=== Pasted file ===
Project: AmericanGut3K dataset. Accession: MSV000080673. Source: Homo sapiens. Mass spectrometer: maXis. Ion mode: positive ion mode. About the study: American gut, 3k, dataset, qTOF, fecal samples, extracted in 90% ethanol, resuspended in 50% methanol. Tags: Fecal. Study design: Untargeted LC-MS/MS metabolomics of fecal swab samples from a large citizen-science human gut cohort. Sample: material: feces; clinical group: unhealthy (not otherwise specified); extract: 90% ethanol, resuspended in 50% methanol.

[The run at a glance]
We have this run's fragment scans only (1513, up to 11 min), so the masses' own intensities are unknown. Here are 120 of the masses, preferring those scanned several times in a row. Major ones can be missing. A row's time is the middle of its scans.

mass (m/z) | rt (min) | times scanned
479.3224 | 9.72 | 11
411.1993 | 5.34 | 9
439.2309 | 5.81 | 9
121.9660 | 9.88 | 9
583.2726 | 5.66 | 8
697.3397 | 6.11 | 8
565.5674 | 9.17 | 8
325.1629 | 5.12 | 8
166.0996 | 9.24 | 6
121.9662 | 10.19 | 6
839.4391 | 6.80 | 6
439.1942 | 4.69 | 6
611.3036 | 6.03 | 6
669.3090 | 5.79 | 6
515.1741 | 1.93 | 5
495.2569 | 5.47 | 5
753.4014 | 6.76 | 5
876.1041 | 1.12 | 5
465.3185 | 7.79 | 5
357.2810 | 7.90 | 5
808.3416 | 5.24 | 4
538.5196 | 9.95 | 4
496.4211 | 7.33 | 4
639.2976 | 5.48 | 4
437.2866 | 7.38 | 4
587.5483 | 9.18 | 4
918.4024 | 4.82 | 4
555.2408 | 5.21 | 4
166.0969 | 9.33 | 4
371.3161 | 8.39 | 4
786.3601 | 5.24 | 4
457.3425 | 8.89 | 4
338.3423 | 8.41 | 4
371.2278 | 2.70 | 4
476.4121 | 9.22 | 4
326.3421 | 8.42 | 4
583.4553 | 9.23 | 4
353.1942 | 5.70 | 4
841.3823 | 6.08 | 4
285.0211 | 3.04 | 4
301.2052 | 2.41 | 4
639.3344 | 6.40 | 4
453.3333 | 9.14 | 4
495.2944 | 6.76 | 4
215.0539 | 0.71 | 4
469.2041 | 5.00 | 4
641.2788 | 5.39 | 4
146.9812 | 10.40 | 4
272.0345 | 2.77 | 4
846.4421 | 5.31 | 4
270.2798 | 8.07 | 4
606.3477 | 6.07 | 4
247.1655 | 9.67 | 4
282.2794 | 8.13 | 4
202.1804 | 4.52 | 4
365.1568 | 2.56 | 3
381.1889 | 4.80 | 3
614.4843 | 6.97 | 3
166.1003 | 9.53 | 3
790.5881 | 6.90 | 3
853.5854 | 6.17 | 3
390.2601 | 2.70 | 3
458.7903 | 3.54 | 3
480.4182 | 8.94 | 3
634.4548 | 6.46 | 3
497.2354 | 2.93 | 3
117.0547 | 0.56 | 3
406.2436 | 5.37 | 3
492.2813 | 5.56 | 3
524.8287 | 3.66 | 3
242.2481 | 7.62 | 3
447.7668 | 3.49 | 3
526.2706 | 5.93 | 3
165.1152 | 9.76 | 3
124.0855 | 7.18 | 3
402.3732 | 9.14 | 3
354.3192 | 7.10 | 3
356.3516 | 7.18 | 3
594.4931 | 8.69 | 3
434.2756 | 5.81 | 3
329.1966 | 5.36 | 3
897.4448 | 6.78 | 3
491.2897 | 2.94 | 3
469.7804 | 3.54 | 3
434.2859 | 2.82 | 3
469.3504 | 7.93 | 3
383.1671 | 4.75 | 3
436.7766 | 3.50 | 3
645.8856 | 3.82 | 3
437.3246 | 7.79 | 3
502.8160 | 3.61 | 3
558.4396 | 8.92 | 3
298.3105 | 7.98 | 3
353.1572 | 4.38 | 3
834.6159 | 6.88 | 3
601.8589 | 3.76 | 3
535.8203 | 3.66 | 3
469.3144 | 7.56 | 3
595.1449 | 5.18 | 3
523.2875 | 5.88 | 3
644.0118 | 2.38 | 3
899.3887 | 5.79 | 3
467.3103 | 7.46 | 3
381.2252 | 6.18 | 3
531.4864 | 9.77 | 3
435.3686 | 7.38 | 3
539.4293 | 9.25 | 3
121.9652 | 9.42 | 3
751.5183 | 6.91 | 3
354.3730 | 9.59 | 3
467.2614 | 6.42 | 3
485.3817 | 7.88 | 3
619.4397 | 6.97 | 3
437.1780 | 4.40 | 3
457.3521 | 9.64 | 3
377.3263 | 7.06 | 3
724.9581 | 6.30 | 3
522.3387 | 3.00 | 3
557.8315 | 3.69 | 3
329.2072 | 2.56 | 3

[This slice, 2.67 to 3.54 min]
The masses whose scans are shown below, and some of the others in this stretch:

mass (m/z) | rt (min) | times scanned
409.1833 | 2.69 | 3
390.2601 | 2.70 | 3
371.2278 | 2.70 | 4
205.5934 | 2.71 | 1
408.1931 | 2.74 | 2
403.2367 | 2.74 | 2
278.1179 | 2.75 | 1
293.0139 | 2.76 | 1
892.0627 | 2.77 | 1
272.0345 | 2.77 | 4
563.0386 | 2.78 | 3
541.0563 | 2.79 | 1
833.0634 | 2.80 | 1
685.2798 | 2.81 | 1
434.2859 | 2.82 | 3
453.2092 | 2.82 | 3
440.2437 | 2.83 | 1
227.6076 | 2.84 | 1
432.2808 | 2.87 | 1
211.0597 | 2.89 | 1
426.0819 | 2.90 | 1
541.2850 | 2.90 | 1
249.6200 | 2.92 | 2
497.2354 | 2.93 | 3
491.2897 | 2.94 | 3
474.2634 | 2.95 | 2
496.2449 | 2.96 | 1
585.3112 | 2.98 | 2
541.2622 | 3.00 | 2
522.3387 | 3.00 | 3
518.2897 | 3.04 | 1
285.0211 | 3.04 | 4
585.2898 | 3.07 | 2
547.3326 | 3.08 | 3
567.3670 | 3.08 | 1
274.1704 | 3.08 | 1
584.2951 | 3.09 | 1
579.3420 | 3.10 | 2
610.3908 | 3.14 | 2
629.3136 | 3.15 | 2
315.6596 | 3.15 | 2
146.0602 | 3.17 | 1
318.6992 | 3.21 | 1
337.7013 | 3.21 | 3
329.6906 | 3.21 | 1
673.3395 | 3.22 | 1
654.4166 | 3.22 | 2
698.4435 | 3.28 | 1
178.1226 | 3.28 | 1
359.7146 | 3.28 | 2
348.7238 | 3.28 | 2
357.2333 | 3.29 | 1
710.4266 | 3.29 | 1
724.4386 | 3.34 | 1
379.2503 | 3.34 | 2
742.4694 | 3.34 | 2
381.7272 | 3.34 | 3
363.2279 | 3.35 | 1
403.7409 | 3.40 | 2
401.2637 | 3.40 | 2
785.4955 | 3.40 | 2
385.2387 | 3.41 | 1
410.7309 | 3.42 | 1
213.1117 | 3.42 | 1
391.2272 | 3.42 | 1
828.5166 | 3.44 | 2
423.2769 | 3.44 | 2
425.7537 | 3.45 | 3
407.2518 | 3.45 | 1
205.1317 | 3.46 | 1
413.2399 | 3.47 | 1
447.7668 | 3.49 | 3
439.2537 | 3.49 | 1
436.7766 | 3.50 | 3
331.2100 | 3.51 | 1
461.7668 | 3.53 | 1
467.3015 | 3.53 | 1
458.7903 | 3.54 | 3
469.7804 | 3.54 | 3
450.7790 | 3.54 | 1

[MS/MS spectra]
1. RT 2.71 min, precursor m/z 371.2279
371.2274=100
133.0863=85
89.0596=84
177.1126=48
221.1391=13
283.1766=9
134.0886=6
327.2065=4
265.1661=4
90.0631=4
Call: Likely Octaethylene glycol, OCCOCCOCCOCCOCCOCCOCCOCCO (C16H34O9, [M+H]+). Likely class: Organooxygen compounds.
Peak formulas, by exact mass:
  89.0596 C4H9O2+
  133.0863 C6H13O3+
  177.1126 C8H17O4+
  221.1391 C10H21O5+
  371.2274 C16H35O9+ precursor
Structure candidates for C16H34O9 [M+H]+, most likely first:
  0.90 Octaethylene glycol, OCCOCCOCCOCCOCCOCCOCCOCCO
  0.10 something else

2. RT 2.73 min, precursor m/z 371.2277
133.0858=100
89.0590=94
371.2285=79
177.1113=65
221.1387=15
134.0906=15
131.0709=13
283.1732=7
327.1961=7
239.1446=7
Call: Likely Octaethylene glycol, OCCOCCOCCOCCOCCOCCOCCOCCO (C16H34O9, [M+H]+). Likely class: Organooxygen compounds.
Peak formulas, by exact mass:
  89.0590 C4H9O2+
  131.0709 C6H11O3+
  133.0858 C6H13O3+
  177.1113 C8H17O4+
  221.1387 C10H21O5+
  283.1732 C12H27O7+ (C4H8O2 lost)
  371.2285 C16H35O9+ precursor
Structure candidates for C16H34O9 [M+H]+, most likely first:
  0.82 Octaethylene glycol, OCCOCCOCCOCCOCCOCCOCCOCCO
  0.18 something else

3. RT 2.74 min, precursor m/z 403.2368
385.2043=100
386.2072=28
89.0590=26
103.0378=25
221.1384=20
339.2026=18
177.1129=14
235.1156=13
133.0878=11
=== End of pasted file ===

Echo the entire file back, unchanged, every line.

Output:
Project: AmericanGut3K dataset. Accession: MSV000080673. Source: Homo sapiens. Mass spectrometer: maXis. Ion mode: positive ion mode. About the study: American gut, 3k, dataset, qTOF, fecal samples, extracted in 90% ethanol, resuspended in 50% methanol. Tags: Fecal. Study design: Untargeted LC-MS/MS metabolomics of fecal swab samples from a large citizen-science human gut cohort. Sample: material: feces; clinical group: unhealthy (not otherwise specified); extract: 90% ethanol, resuspended in 50% methanol.

[The run at a glance]
We have this run's fragment scans only (1513, up to 11 min), so the masses' own intensities are unknown. Here are 120 of the masses, preferring those scanned several times in a row. Major ones can be missing. A row's time is the middle of its scans.

mass (m/z) | rt (min) | times scanned
479.3224 | 9.72 | 11
411.1993 | 5.34 | 9
439.2309 | 5.81 | 9
121.9660 | 9.88 | 9
583.2726 | 5.66 | 8
697.3397 | 6.11 | 8
565.5674 | 9.17 | 8
325.1629 | 5.12 | 8
166.0996 | 9.24 | 6
121.9662 | 10.19 | 6
839.4391 | 6.80 | 6
439.1942 | 4.69 | 6
611.3036 | 6.03 | 6
669.3090 | 5.79 | 6
515.1741 | 1.93 | 5
495.2569 | 5.47 | 5
753.4014 | 6.76 | 5
876.1041 | 1.12 | 5
465.3185 | 7.79 | 5
357.2810 | 7.90 | 5
808.3416 | 5.24 | 4
538.5196 | 9.95 | 4
496.4211 | 7.33 | 4
639.2976 | 5.48 | 4
437.2866 | 7.38 | 4
587.5483 | 9.18 | 4
918.4024 | 4.82 | 4
555.2408 | 5.21 | 4
166.0969 | 9.33 | 4
371.3161 | 8.39 | 4
786.3601 | 5.24 | 4
457.3425 | 8.89 | 4
338.3423 | 8.41 | 4
371.2278 | 2.70 | 4
476.4121 | 9.22 | 4
326.3421 | 8.42 | 4
583.4553 | 9.23 | 4
353.1942 | 5.70 | 4
841.3823 | 6.08 | 4
285.0211 | 3.04 | 4
301.2052 | 2.41 | 4
639.3344 | 6.40 | 4
453.3333 | 9.14 | 4
495.2944 | 6.76 | 4
215.0539 | 0.71 | 4
469.2041 | 5.00 | 4
641.2788 | 5.39 | 4
146.9812 | 10.40 | 4
272.0345 | 2.77 | 4
846.4421 | 5.31 | 4
270.2798 | 8.07 | 4
606.3477 | 6.07 | 4
247.1655 | 9.67 | 4
282.2794 | 8.13 | 4
202.1804 | 4.52 | 4
365.1568 | 2.56 | 3
381.1889 | 4.80 | 3
614.4843 | 6.97 | 3
166.1003 | 9.53 | 3
790.5881 | 6.90 | 3
853.5854 | 6.17 | 3
390.2601 | 2.70 | 3
458.7903 | 3.54 | 3
480.4182 | 8.94 | 3
634.4548 | 6.46 | 3
497.2354 | 2.93 | 3
117.0547 | 0.56 | 3
406.2436 | 5.37 | 3
492.2813 | 5.56 | 3
524.8287 | 3.66 | 3
242.2481 | 7.62 | 3
447.7668 | 3.49 | 3
526.2706 | 5.93 | 3
165.1152 | 9.76 | 3
124.0855 | 7.18 | 3
402.3732 | 9.14 | 3
354.3192 | 7.10 | 3
356.3516 | 7.18 | 3
594.4931 | 8.69 | 3
434.2756 | 5.81 | 3
329.1966 | 5.36 | 3
897.4448 | 6.78 | 3
491.2897 | 2.94 | 3
469.7804 | 3.54 | 3
434.2859 | 2.82 | 3
469.3504 | 7.93 | 3
383.1671 | 4.75 | 3
436.7766 | 3.50 | 3
645.8856 | 3.82 | 3
437.3246 | 7.79 | 3
502.8160 | 3.61 | 3
558.4396 | 8.92 | 3
298.3105 | 7.98 | 3
353.1572 | 4.38 | 3
834.6159 | 6.88 | 3
601.8589 | 3.76 | 3
535.8203 | 3.66 | 3
469.3144 | 7.56 | 3
595.1449 | 5.18 | 3
523.2875 | 5.88 | 3
644.0118 | 2.38 | 3
899.3887 | 5.79 | 3
467.3103 | 7.46 | 3
381.2252 | 6.18 | 3
531.4864 | 9.77 | 3
435.3686 | 7.38 | 3
539.4293 | 9.25 | 3
121.9652 | 9.42 | 3
751.5183 | 6.91 | 3
354.3730 | 9.59 | 3
467.2614 | 6.42 | 3
485.3817 | 7.88 | 3
619.4397 | 6.97 | 3
437.1780 | 4.40 | 3
457.3521 | 9.64 | 3
377.3263 | 7.06 | 3
724.9581 | 6.30 | 3
522.3387 | 3.00 | 3
557.8315 | 3.69 | 3
329.2072 | 2.56 | 3

[This slice, 2.67 to 3.54 min]
The masses whose scans are shown below, and some of the others in this stretch:

mass (m/z) | rt (min) | times scanned
409.1833 | 2.69 | 3
390.2601 | 2.70 | 3
371.2278 | 2.70 | 4
205.5934 | 2.71 | 1
408.1931 | 2.74 | 2
403.2367 | 2.74 | 2
278.1179 | 2.75 | 1
293.0139 | 2.76 | 1
892.0627 | 2.77 | 1
272.0345 | 2.77 | 4
563.0386 | 2.78 | 3
541.0563 | 2.79 | 1
833.0634 | 2.80 | 1
685.2798 | 2.81 | 1
434.2859 | 2.82 | 3
453.2092 | 2.82 | 3
440.2437 | 2.83 | 1
227.6076 | 2.84 | 1
432.2808 | 2.87 | 1
211.0597 | 2.89 | 1
426.0819 | 2.90 | 1
541.2850 | 2.90 | 1
249.6200 | 2.92 | 2
497.2354 | 2.93 | 3
491.2897 | 2.94 | 3
474.2634 | 2.95 | 2
496.2449 | 2.96 | 1
585.3112 | 2.98 | 2
541.2622 | 3.00 | 2
522.3387 | 3.00 | 3
518.2897 | 3.04 | 1
285.0211 | 3.04 | 4
585.2898 | 3.07 | 2
547.3326 | 3.08 | 3
567.3670 | 3.08 | 1
274.1704 | 3.08 | 1
584.2951 | 3.09 | 1
579.3420 | 3.10 | 2
610.3908 | 3.14 | 2
629.3136 | 3.15 | 2
315.6596 | 3.15 | 2
146.0602 | 3.17 | 1
318.6992 | 3.21 | 1
337.7013 | 3.21 | 3
329.6906 | 3.21 | 1
673.3395 | 3.22 | 1
654.4166 | 3.22 | 2
698.4435 | 3.28 | 1
178.1226 | 3.28 | 1
359.7146 | 3.28 | 2
348.7238 | 3.28 | 2
357.2333 | 3.29 | 1
710.4266 | 3.29 | 1
724.4386 | 3.34 | 1
379.2503 | 3.34 | 2
742.4694 | 3.34 | 2
381.7272 | 3.34 | 3
363.2279 | 3.35 | 1
403.7409 | 3.40 | 2
401.2637 | 3.40 | 2
785.4955 | 3.40 | 2
385.2387 | 3.41 | 1
410.7309 | 3.42 | 1
213.1117 | 3.42 | 1
391.2272 | 3.42 | 1
828.5166 | 3.44 | 2
423.2769 | 3.44 | 2
425.7537 | 3.45 | 3
407.2518 | 3.45 | 1
205.1317 | 3.46 | 1
413.2399 | 3.47 | 1
447.7668 | 3.49 | 3
439.2537 | 3.49 | 1
436.7766 | 3.50 | 3
331.2100 | 3.51 | 1
461.7668 | 3.53 | 1
467.3015 | 3.53 | 1
458.7903 | 3.54 | 3
469.7804 | 3.54 | 3
450.7790 | 3.54 | 1

[MS/MS spectra]
1. RT 2.71 min, precursor m/z 371.2279
371.2274=100
133.0863=85
89.0596=84
177.1126=48
221.1391=13
283.1766=9
134.0886=6
327.2065=4
265.1661=4
90.0631=4
Call: Likely Octaethylene glycol, OCCOCCOCCOCCOCCOCCOCCOCCO (C16H34O9, [M+H]+). Likely class: Organooxygen compounds.
Peak formulas, by exact mass:
  89.0596 C4H9O2+
  133.0863 C6H13O3+
  177.1126 C8H17O4+
  221.1391 C10H21O5+
  371.2274 C16H35O9+ precursor
Structure candidates for C16H34O9 [M+H]+, most likely first:
  0.90 Octaethylene glycol, OCCOCCOCCOCCOCCOCCOCCOCCO
  0.10 something else

2. RT 2.73 min, precursor m/z 371.2277
133.0858=100
89.0590=94
371.2285=79
177.1113=65
221.1387=15
134.0906=15
131.0709=13
283.1732=7
327.1961=7
239.1446=7
Call: Likely Octaethylene glycol, OCCOCCOCCOCCOCCOCCOCCOCCO (C16H34O9, [M+H]+). Likely class: Organooxygen compounds.
Peak formulas, by exact mass:
  89.0590 C4H9O2+
  131.0709 C6H11O3+
  133.0858 C6H13O3+
  177.1113 C8H17O4+
  221.1387 C10H21O5+
  283.1732 C12H27O7+ (C4H8O2 lost)
  371.2285 C16H35O9+ precursor
Structure candidates for C16H34O9 [M+H]+, most likely first:
  0.82 Octaethylene glycol, OCCOCCOCCOCCOCCOCCOCCOCCO
  0.18 something else

3. RT 2.74 min, precursor m/z 403.2368
385.2043=100
386.2072=28
89.0590=26
103.0378=25
221.1384=20
339.2026=18
177.1129=14
235.1156=13
133.0878=11